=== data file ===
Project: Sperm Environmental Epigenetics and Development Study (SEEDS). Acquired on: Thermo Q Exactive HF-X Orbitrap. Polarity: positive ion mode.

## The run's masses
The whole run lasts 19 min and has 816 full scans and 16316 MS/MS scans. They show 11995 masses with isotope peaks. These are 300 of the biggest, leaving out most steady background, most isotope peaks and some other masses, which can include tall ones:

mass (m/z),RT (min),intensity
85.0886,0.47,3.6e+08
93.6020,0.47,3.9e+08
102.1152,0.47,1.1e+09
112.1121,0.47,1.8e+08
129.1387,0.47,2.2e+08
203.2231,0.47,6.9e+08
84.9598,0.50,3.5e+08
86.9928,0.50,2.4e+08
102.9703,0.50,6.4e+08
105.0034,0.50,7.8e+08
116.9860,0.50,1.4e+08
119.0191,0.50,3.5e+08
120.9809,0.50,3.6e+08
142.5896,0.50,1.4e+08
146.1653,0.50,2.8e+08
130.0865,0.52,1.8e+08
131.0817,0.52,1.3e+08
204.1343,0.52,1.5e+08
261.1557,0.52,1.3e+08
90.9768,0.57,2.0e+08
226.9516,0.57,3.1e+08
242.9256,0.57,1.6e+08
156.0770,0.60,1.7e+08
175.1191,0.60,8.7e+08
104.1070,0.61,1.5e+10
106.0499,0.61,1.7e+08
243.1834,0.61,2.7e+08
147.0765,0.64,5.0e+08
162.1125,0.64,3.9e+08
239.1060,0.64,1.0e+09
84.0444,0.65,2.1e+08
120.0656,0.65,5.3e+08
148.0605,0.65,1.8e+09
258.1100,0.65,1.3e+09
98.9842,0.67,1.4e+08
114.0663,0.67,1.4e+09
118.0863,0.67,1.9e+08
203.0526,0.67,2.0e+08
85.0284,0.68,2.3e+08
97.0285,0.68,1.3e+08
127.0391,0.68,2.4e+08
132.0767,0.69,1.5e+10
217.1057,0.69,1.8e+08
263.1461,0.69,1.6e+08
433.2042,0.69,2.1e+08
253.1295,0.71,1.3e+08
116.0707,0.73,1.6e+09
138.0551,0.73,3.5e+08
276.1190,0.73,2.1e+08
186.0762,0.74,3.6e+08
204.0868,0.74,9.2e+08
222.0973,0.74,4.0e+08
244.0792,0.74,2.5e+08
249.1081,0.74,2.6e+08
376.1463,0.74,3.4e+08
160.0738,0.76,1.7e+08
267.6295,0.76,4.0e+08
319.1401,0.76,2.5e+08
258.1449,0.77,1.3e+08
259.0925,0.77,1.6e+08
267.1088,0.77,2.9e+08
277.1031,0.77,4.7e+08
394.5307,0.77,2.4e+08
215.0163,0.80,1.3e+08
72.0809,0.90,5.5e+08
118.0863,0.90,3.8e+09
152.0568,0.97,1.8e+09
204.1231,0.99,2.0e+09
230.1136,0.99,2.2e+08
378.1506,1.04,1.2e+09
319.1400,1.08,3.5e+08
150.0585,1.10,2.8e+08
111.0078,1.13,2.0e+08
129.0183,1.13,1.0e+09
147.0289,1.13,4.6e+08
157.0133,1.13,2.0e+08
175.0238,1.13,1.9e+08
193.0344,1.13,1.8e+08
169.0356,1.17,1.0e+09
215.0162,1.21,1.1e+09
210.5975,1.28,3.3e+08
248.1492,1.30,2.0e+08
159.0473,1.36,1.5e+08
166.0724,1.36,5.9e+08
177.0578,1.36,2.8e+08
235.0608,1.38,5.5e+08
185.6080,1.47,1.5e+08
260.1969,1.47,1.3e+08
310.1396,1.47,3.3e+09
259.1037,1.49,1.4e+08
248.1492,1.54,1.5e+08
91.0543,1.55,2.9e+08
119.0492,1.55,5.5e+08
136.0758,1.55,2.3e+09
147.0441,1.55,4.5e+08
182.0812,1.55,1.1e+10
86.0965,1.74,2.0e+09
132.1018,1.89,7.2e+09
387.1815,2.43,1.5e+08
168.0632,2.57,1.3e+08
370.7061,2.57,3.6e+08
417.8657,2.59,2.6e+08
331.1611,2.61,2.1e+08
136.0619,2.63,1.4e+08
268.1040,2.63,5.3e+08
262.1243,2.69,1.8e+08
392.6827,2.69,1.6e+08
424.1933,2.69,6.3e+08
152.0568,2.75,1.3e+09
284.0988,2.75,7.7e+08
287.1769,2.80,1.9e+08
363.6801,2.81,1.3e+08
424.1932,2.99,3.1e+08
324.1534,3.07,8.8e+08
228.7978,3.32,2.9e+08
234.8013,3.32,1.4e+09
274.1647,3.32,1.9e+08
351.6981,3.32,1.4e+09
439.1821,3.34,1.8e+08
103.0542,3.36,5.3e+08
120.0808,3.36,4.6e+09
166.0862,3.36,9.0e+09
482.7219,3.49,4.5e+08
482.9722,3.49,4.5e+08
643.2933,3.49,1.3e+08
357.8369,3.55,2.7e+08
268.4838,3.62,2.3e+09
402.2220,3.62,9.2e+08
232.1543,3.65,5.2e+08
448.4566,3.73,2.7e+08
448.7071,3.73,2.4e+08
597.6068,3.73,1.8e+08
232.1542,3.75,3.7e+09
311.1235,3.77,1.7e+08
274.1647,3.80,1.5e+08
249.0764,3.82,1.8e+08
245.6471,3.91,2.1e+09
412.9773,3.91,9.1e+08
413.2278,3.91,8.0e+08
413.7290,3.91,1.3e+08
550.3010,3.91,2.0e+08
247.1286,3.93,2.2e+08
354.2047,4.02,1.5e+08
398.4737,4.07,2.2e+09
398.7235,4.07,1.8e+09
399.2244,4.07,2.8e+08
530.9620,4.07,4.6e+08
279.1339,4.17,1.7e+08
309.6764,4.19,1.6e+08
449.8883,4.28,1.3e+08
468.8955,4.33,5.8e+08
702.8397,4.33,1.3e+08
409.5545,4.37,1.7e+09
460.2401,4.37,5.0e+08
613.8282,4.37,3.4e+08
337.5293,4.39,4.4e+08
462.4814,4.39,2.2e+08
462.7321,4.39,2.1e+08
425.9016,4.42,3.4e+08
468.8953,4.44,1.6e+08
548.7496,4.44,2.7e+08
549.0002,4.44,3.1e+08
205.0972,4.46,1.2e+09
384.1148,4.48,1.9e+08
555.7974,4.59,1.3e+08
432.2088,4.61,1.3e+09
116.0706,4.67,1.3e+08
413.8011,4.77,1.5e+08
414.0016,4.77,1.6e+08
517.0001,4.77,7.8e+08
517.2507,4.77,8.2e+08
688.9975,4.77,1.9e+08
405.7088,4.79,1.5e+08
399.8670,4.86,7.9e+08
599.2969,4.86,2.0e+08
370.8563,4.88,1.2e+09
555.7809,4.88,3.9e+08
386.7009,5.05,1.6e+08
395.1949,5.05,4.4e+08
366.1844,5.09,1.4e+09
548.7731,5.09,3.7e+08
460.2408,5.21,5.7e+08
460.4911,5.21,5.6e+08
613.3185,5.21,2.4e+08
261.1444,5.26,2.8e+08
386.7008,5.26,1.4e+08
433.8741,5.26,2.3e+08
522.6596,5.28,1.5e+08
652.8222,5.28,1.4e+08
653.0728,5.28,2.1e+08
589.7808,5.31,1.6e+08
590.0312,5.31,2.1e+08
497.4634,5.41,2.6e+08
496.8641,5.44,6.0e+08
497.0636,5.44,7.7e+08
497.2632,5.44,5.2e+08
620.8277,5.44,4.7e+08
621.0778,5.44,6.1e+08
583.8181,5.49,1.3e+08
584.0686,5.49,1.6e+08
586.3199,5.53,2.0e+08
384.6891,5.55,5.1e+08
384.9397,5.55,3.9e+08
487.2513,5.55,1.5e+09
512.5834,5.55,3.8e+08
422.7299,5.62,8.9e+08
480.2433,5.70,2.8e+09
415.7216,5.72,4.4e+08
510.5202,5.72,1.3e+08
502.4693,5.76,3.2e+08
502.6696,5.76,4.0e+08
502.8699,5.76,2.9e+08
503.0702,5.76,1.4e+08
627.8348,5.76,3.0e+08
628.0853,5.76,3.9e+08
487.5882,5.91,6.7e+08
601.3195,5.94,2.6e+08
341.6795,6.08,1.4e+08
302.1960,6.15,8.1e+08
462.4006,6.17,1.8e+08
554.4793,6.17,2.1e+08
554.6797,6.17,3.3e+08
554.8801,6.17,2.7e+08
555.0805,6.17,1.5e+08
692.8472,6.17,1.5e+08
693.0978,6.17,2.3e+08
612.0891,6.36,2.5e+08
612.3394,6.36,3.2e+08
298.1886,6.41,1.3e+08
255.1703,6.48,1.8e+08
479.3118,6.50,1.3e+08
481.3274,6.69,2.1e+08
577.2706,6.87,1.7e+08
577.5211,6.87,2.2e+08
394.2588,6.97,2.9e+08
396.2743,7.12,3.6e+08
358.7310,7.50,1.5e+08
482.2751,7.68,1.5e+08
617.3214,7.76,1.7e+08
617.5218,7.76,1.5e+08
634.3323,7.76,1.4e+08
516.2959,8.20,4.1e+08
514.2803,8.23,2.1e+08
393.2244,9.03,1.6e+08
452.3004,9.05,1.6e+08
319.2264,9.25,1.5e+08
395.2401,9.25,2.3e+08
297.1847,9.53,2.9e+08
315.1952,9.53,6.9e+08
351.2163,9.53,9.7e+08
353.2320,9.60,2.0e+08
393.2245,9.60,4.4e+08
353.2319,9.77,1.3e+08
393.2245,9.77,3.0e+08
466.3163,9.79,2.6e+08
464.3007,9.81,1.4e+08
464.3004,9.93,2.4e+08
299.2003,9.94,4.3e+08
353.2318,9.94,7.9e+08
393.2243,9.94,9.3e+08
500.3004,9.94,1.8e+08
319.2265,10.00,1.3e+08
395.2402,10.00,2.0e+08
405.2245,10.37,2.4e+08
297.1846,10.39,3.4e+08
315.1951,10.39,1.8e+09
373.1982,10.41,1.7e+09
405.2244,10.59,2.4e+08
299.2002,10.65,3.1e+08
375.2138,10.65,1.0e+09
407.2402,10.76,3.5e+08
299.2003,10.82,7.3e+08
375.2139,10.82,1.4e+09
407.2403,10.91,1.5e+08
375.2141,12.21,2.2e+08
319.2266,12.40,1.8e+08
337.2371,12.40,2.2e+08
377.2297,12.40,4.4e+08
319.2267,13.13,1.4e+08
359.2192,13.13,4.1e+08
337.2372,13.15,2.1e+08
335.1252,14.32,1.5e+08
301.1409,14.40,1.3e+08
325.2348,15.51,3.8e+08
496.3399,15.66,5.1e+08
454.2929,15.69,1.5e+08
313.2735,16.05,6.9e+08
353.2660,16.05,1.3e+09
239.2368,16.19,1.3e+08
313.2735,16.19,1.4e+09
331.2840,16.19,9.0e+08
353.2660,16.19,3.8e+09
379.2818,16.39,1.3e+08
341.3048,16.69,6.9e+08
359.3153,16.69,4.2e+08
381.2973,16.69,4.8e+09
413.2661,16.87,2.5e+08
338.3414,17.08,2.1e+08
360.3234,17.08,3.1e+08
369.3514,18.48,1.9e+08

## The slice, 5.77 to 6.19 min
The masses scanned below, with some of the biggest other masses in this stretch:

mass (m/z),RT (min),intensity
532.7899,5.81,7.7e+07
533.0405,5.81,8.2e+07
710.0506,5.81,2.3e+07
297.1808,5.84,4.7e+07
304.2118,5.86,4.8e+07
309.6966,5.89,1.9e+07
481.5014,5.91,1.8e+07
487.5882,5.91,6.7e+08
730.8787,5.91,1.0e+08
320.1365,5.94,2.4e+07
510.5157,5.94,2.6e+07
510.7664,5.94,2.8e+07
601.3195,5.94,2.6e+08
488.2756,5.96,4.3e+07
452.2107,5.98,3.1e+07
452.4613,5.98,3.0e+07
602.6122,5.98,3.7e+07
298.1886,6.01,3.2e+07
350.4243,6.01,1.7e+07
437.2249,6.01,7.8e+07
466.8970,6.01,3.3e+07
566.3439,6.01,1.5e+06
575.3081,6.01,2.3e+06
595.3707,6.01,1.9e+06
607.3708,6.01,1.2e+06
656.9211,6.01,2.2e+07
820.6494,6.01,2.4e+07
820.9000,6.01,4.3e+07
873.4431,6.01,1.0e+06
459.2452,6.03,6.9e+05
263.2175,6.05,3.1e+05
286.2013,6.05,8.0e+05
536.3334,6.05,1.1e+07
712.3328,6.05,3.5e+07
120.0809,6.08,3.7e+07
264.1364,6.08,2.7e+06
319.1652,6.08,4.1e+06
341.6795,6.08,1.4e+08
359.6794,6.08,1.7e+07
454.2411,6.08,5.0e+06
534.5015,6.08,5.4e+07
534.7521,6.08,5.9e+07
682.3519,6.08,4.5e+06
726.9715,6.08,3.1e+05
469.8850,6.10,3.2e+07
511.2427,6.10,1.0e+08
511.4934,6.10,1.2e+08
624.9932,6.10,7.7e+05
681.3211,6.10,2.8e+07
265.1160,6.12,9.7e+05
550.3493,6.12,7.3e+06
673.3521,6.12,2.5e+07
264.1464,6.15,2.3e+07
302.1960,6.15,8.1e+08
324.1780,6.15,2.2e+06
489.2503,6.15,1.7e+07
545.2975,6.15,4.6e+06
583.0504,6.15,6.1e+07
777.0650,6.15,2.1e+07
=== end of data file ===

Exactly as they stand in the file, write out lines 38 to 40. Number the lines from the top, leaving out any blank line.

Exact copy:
258.1100,0.65,1.3e+09
98.9842,0.67,1.4e+08
114.0663,0.67,1.4e+09